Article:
When Aristotle first wrote this phrase around 350 BC it was already a well-known proverb. The concept that a good start on a project is essential for success seems as old as humanity. In church stewardship the same rule applies. As this article is written we are beginning November and the annual church pledge drive is just underway. We have collected a little over half the number of pledges we have as our goal, and more than half the dollar figure. By the time you are reading this, we hope to be even further along. Have you pledged yet?
Giving out of Duty
Some think of pledging as an obligation or duty. For these folks, if you belong to a community it is only proper to contribute your fair share. If a group of friends went out to eat every week and one among them never contributed to paying the bill, that fact would be noticed and maybe joked about or resented. The group might even decide to leave the non-payer behind. This is NOT how God sees the church. God’s grace is freely given to both the big contributor and the non-contributor. God’s grace consistently undercuts the pledging as obligation argument, still in many churches and stewardship drives you often hear a version of this appeal. This appeal to duty fits with human nature and is almost irresistible once the initial pledges have come in and the end goal is in sight.
Giving out of Guilt
Other stewardship campaigns build on reciprocity and the desire of people to avoid being in someone’s debt. So you may see churches give out coffee mugs, tote bags, or other small items of value to put the recipient in a position of indebtedness so the church goer will be motivated to give in order to relieve the obligation. If you’ve ever wondered why direct mail solicitations often come with mailing labels, it is for this reason. This appeal to guilt does produce a bigger response rate, but giving out of guilt is not really aligned with the spirit of God’s grace.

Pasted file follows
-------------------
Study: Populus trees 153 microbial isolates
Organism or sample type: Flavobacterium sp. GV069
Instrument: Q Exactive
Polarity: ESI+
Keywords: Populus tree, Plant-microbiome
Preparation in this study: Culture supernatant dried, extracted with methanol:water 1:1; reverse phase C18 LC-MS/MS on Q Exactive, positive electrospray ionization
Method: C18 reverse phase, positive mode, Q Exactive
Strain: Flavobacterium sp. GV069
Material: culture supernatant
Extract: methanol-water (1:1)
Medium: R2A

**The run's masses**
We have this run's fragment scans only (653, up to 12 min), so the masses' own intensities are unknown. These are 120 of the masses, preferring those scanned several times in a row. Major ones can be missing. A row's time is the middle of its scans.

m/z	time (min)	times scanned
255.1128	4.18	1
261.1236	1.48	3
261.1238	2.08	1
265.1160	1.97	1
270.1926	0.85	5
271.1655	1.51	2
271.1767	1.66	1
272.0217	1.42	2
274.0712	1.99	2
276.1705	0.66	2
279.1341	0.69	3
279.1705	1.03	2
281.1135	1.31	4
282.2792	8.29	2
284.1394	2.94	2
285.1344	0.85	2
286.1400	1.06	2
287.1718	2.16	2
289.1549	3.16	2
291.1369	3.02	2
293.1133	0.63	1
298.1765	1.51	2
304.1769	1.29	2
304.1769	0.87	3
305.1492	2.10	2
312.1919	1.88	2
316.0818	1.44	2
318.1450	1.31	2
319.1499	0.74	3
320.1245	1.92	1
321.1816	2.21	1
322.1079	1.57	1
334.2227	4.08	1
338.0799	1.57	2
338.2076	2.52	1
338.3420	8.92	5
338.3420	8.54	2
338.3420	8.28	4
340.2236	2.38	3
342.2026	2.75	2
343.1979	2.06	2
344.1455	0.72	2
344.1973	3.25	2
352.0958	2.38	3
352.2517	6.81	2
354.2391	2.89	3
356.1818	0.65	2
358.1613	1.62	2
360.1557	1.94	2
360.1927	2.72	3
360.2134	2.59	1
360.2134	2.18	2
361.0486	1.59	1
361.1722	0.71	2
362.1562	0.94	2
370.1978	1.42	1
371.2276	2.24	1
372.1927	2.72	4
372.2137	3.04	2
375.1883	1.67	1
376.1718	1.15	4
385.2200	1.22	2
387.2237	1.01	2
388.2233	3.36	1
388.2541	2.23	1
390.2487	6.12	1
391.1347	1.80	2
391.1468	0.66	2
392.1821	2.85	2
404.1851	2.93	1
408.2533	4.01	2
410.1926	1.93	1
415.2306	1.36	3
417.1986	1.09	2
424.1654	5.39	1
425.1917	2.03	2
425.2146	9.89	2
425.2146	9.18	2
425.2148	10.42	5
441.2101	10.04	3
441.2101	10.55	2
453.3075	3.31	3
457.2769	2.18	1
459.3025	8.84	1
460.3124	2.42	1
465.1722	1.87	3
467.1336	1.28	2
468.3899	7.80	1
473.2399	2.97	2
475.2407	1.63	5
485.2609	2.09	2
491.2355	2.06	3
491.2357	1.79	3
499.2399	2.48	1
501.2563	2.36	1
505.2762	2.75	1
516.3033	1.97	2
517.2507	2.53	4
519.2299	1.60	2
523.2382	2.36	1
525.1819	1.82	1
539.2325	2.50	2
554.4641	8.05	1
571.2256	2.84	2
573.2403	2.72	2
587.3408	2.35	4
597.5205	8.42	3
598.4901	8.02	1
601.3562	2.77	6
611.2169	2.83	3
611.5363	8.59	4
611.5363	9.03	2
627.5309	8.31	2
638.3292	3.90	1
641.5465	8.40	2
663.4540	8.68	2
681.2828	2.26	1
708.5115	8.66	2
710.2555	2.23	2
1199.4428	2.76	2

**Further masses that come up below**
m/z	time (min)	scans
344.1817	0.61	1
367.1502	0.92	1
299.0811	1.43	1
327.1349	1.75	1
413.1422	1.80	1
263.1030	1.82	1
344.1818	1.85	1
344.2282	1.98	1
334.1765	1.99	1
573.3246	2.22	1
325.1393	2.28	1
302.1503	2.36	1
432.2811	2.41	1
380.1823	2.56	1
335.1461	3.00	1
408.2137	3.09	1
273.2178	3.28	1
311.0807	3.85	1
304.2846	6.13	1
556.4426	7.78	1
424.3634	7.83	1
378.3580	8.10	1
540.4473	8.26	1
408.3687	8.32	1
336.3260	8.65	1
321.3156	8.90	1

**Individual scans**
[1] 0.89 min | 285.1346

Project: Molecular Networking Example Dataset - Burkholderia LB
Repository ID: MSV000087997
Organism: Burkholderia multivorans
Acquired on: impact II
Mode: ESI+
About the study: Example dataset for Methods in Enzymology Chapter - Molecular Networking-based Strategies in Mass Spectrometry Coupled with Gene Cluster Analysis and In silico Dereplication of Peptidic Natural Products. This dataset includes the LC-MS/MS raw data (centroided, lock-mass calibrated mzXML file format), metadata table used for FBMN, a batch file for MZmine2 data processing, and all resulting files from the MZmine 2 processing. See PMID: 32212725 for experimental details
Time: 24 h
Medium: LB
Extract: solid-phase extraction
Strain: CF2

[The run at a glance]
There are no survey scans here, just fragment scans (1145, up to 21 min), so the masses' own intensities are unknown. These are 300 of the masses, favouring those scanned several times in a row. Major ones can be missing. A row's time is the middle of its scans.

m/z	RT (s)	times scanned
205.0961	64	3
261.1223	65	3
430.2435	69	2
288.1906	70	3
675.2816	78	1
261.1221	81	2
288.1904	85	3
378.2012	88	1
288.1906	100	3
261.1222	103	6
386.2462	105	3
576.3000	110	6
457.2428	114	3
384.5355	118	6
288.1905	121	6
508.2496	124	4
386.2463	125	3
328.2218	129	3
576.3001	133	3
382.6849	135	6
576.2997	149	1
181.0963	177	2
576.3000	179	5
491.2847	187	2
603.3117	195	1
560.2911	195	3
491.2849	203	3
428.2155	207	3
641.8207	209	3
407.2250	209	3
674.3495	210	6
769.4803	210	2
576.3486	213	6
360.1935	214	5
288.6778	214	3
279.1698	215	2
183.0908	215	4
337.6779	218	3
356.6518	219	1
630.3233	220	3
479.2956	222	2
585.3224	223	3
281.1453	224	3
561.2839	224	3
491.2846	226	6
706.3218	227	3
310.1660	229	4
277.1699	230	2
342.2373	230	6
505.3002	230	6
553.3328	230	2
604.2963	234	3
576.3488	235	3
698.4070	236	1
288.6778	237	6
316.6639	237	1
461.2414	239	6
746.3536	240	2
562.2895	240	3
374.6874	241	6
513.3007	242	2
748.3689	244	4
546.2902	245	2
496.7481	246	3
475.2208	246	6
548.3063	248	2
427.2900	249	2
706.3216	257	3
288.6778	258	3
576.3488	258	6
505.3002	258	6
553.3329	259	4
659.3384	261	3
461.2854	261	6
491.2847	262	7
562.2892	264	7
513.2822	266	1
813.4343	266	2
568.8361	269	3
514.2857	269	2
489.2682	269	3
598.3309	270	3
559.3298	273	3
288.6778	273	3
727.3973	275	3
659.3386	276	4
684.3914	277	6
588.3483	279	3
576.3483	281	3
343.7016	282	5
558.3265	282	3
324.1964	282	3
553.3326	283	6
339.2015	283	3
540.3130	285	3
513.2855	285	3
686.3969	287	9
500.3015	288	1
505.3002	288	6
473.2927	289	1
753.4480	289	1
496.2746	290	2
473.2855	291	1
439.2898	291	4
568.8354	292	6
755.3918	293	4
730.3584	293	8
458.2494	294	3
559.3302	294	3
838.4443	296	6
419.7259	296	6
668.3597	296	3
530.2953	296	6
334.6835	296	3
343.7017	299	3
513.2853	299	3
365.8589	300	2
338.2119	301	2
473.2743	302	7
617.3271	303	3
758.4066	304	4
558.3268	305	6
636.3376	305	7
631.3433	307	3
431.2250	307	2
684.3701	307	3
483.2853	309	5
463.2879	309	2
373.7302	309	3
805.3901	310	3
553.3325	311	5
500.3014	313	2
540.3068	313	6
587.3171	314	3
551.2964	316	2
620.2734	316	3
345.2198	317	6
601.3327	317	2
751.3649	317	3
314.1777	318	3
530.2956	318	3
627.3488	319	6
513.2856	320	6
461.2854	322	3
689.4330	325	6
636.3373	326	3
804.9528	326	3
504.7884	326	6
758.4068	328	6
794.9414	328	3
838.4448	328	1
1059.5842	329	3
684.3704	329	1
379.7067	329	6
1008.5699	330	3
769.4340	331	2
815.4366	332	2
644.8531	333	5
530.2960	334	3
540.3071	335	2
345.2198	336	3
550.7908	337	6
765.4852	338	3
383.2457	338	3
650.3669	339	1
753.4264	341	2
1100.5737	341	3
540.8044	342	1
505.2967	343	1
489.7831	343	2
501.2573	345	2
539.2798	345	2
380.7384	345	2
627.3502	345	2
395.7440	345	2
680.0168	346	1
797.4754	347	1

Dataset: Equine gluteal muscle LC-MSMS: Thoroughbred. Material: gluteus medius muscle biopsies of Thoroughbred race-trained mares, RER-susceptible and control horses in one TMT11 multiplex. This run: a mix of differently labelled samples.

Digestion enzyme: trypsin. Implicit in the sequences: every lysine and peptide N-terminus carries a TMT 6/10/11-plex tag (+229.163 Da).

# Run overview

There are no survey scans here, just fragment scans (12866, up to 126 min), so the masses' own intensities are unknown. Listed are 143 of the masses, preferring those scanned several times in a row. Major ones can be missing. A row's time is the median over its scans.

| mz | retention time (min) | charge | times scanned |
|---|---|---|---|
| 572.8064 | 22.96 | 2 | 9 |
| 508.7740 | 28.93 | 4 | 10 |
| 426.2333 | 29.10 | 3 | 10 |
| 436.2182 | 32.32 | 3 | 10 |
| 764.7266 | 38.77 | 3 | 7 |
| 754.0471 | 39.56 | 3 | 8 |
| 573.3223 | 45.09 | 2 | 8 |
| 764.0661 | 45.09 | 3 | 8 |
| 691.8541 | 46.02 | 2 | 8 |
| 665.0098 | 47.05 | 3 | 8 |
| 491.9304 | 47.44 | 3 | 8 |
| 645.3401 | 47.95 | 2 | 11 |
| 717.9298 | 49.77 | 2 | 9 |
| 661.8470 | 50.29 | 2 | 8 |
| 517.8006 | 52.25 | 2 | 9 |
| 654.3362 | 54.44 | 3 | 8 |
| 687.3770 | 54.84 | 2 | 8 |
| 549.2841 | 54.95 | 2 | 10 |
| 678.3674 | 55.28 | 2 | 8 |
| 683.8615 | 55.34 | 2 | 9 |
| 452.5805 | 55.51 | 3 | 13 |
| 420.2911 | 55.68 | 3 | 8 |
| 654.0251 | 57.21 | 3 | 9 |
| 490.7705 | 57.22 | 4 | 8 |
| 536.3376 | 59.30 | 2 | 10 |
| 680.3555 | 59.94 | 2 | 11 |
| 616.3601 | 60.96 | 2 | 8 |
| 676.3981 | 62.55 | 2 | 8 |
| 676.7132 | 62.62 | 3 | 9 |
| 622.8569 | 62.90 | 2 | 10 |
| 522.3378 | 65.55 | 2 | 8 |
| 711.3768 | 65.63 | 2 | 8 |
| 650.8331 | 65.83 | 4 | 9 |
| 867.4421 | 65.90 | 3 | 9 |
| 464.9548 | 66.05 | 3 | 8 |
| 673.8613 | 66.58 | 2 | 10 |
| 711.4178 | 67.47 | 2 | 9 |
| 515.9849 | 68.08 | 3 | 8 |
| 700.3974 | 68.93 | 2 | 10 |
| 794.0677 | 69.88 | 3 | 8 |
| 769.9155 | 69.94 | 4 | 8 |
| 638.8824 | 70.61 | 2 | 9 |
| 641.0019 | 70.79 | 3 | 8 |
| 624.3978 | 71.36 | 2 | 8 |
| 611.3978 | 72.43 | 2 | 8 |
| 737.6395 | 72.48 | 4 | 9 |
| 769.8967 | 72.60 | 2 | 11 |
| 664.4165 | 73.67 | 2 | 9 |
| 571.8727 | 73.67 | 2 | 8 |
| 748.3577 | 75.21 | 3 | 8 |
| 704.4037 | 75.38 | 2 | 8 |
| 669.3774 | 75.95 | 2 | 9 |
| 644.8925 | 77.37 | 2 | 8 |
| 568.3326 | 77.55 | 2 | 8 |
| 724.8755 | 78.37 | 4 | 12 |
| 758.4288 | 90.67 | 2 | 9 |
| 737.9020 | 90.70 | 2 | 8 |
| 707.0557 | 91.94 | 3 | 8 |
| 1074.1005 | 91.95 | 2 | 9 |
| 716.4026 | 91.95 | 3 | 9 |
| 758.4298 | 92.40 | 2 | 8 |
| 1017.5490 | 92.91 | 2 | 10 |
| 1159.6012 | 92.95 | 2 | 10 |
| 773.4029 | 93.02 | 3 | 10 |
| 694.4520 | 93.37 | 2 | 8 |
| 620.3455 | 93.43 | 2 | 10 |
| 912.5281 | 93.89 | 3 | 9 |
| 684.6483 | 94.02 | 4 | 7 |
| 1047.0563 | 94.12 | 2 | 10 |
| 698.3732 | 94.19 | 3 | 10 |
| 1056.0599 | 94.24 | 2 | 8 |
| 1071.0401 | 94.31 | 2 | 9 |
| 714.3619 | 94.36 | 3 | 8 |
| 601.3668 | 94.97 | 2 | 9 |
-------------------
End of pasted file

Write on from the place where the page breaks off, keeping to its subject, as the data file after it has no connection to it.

Giving Out of Gratitude
Presbyterians and others in the reformed tradition recognize our giving to the church is not to earn God’s favor, or the favor of our fellows, but rather is done in response to blessings God has freely bestowed on each of us. Stewardship in the Reformed tradition is about responding to God with our gifts and pledges. Pledging is how we say thank you to God. The question for us is not so much, “Have you pledged yet?” as “Have you thanked God, yet?” Please think about the people and things in your life you are grateful to God for, and take this opportunity to say thank you by pledging today. Yes, we need your gifts and will use them in our community and around the world. But, the primary reason we are asking for your pledge is so you can have an opportunity to say “Thank You!” to God. Please join us in giving thanks this year.
Arthur Fullerton is a Ruling Elder at Westminster Presbyterian Church in Albany, NY and Chair of the Albany Presbytery Board of Trustees. He consults with nonprofits about fundraising and organizational leadership. You can reach Arthur by email firstname.lastname@example.org.